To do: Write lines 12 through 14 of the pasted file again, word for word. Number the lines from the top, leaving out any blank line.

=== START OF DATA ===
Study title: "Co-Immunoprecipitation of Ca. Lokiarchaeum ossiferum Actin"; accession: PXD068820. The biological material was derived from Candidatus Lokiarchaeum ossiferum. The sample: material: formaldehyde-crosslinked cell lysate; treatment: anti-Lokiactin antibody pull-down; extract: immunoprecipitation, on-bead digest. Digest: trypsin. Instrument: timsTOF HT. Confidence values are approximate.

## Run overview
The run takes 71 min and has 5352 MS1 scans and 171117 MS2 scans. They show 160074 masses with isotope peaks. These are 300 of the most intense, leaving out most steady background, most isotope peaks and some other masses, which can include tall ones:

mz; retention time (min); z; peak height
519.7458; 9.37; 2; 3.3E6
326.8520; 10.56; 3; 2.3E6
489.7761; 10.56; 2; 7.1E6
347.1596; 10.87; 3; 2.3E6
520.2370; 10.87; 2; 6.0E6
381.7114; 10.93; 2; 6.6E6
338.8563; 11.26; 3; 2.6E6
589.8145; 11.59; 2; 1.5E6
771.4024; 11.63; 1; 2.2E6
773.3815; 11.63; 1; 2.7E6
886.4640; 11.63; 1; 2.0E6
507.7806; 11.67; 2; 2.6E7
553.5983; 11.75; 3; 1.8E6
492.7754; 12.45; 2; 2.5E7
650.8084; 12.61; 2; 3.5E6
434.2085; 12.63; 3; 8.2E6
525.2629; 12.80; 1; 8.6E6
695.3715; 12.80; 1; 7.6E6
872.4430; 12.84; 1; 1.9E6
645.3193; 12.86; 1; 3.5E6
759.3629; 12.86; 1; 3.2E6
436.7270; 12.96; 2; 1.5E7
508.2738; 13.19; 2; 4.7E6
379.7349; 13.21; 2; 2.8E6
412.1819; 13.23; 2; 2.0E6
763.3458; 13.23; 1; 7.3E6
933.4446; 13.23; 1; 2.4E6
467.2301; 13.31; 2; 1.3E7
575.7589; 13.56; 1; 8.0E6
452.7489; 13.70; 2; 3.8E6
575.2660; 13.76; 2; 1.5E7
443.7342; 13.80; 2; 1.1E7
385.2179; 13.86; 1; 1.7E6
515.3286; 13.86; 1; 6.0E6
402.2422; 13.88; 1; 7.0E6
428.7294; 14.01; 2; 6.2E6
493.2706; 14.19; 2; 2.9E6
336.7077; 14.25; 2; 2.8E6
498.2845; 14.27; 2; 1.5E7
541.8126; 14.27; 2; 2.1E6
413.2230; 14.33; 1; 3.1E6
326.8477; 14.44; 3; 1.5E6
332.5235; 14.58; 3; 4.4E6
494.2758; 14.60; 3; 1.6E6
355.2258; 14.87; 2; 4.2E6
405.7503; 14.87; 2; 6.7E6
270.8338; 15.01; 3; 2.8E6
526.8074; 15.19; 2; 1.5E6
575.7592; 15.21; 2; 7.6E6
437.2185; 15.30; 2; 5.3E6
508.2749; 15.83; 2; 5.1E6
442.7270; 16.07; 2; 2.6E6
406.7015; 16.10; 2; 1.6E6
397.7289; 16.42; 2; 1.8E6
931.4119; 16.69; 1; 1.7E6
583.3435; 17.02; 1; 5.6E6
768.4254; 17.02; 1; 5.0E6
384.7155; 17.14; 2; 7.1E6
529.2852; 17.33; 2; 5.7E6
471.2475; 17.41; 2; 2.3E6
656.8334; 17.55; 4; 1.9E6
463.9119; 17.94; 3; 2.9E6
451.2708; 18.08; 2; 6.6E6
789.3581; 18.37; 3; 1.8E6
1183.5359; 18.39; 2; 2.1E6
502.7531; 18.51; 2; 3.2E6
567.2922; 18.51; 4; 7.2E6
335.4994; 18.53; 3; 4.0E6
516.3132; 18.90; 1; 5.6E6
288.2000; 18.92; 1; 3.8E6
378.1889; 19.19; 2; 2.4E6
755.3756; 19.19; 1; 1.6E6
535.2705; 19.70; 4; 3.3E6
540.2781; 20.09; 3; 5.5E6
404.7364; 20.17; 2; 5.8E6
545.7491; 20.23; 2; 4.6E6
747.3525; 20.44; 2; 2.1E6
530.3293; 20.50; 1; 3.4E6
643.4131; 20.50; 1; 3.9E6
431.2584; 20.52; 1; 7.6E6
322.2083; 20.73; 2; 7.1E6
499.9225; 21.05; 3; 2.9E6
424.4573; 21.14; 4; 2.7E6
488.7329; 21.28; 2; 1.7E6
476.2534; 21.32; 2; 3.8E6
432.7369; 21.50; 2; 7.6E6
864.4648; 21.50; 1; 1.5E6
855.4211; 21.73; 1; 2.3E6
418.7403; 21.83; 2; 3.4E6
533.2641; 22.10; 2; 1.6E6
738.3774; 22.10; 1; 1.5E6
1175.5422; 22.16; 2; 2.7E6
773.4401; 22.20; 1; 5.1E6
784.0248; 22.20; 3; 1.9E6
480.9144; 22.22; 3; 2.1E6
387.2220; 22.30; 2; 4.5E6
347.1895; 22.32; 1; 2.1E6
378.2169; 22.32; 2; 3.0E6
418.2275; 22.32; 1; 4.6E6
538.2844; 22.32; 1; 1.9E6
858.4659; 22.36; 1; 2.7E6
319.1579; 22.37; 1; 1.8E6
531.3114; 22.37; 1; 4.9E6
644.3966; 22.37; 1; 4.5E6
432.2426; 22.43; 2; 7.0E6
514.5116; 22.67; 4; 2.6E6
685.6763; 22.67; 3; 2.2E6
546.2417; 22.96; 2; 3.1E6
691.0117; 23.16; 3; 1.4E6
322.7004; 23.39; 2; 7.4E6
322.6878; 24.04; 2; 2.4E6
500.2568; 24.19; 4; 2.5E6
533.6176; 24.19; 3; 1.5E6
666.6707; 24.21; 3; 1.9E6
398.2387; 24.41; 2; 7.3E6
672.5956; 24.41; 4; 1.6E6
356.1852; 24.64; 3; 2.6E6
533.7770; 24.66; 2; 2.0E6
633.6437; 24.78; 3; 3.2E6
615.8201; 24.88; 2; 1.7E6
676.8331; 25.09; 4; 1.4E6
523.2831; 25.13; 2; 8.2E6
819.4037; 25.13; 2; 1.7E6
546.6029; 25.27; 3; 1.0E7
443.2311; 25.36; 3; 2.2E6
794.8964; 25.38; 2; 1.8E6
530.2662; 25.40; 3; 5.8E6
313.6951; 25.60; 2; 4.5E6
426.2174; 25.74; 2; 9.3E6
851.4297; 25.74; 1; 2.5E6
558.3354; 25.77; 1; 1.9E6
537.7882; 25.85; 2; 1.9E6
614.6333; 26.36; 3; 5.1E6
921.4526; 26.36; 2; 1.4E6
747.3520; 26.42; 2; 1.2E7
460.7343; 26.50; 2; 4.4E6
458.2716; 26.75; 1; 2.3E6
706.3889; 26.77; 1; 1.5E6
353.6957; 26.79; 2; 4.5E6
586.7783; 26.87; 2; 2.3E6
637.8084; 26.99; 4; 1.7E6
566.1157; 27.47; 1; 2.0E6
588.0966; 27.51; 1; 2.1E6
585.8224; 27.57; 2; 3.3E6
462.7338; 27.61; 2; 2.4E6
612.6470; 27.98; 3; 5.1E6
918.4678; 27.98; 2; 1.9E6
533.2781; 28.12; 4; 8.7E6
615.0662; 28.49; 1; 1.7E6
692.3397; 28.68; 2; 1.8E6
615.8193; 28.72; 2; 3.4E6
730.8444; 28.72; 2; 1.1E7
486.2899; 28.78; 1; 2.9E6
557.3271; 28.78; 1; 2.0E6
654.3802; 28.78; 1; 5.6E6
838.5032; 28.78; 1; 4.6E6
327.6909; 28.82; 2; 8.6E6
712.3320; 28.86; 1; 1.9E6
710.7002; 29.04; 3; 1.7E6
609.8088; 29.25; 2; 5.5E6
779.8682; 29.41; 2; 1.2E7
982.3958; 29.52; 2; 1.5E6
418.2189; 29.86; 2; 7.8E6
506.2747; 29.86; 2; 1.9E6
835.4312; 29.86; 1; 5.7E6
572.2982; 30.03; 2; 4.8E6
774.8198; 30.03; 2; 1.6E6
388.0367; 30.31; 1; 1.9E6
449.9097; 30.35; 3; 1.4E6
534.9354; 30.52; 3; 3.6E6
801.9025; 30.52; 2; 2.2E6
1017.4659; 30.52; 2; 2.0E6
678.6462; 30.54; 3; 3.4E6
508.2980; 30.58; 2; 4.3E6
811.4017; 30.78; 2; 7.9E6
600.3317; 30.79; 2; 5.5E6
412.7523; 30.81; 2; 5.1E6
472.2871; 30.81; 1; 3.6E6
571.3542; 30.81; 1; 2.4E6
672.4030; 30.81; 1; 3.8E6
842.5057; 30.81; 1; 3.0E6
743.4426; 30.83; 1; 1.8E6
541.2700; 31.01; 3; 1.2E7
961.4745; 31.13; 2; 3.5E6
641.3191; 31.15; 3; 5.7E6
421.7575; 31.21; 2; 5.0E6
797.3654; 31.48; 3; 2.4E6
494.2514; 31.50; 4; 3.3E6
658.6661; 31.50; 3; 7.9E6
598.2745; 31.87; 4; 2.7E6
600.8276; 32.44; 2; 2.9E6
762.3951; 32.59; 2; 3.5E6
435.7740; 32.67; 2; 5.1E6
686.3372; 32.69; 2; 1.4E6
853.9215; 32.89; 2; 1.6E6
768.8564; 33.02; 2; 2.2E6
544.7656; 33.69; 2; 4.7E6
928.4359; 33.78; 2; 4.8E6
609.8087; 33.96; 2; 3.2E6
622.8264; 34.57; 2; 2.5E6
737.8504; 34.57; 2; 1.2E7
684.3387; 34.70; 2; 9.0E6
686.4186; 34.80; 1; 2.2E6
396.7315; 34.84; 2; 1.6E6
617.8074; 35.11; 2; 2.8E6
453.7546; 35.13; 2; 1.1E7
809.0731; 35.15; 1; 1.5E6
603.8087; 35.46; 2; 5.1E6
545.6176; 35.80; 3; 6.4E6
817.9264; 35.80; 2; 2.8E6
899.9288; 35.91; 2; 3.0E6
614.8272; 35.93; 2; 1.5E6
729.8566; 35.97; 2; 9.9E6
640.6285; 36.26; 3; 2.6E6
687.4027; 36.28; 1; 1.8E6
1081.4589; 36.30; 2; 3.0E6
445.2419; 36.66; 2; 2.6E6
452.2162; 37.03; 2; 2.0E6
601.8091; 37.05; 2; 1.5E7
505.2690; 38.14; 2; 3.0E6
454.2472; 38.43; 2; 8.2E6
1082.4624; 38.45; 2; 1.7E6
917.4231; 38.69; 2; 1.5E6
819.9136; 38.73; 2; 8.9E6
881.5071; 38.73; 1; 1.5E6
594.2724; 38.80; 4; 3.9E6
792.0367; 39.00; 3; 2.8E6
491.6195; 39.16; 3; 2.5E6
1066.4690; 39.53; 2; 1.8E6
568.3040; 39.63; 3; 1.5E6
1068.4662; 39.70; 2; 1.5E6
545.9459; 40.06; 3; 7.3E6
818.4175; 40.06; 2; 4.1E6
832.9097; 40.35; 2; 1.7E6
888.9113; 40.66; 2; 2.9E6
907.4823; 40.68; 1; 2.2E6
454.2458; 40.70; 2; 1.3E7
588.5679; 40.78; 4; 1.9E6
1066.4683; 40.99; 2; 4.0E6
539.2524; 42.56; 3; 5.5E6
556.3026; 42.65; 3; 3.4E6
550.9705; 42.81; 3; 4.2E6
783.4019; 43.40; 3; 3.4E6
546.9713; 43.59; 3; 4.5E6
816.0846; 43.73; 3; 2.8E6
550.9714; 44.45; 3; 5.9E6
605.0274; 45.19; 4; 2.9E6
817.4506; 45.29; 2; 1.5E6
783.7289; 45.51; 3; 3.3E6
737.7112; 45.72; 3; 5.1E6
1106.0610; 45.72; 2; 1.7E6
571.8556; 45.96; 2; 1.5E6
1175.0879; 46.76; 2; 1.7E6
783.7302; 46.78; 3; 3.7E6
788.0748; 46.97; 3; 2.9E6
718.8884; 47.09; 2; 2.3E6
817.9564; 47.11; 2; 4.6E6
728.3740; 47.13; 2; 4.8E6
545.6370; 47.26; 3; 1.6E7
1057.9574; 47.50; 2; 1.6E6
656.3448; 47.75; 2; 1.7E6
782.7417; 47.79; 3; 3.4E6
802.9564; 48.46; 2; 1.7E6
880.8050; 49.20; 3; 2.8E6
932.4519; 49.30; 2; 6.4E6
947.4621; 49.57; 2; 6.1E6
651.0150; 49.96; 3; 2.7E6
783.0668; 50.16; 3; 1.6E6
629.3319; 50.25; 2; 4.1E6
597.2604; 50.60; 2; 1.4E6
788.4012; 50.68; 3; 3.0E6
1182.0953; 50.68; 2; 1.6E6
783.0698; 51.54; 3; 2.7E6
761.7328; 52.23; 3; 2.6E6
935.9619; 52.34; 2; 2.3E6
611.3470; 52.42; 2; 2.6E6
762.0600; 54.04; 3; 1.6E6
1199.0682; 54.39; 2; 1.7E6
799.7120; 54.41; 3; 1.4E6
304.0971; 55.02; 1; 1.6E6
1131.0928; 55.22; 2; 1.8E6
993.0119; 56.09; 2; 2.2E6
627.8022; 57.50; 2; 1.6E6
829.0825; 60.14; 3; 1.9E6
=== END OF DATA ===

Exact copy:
589.8145; 11.59; 2; 1.5E6
771.4024; 11.63; 1; 2.2E6
773.3815; 11.63; 1; 2.7E6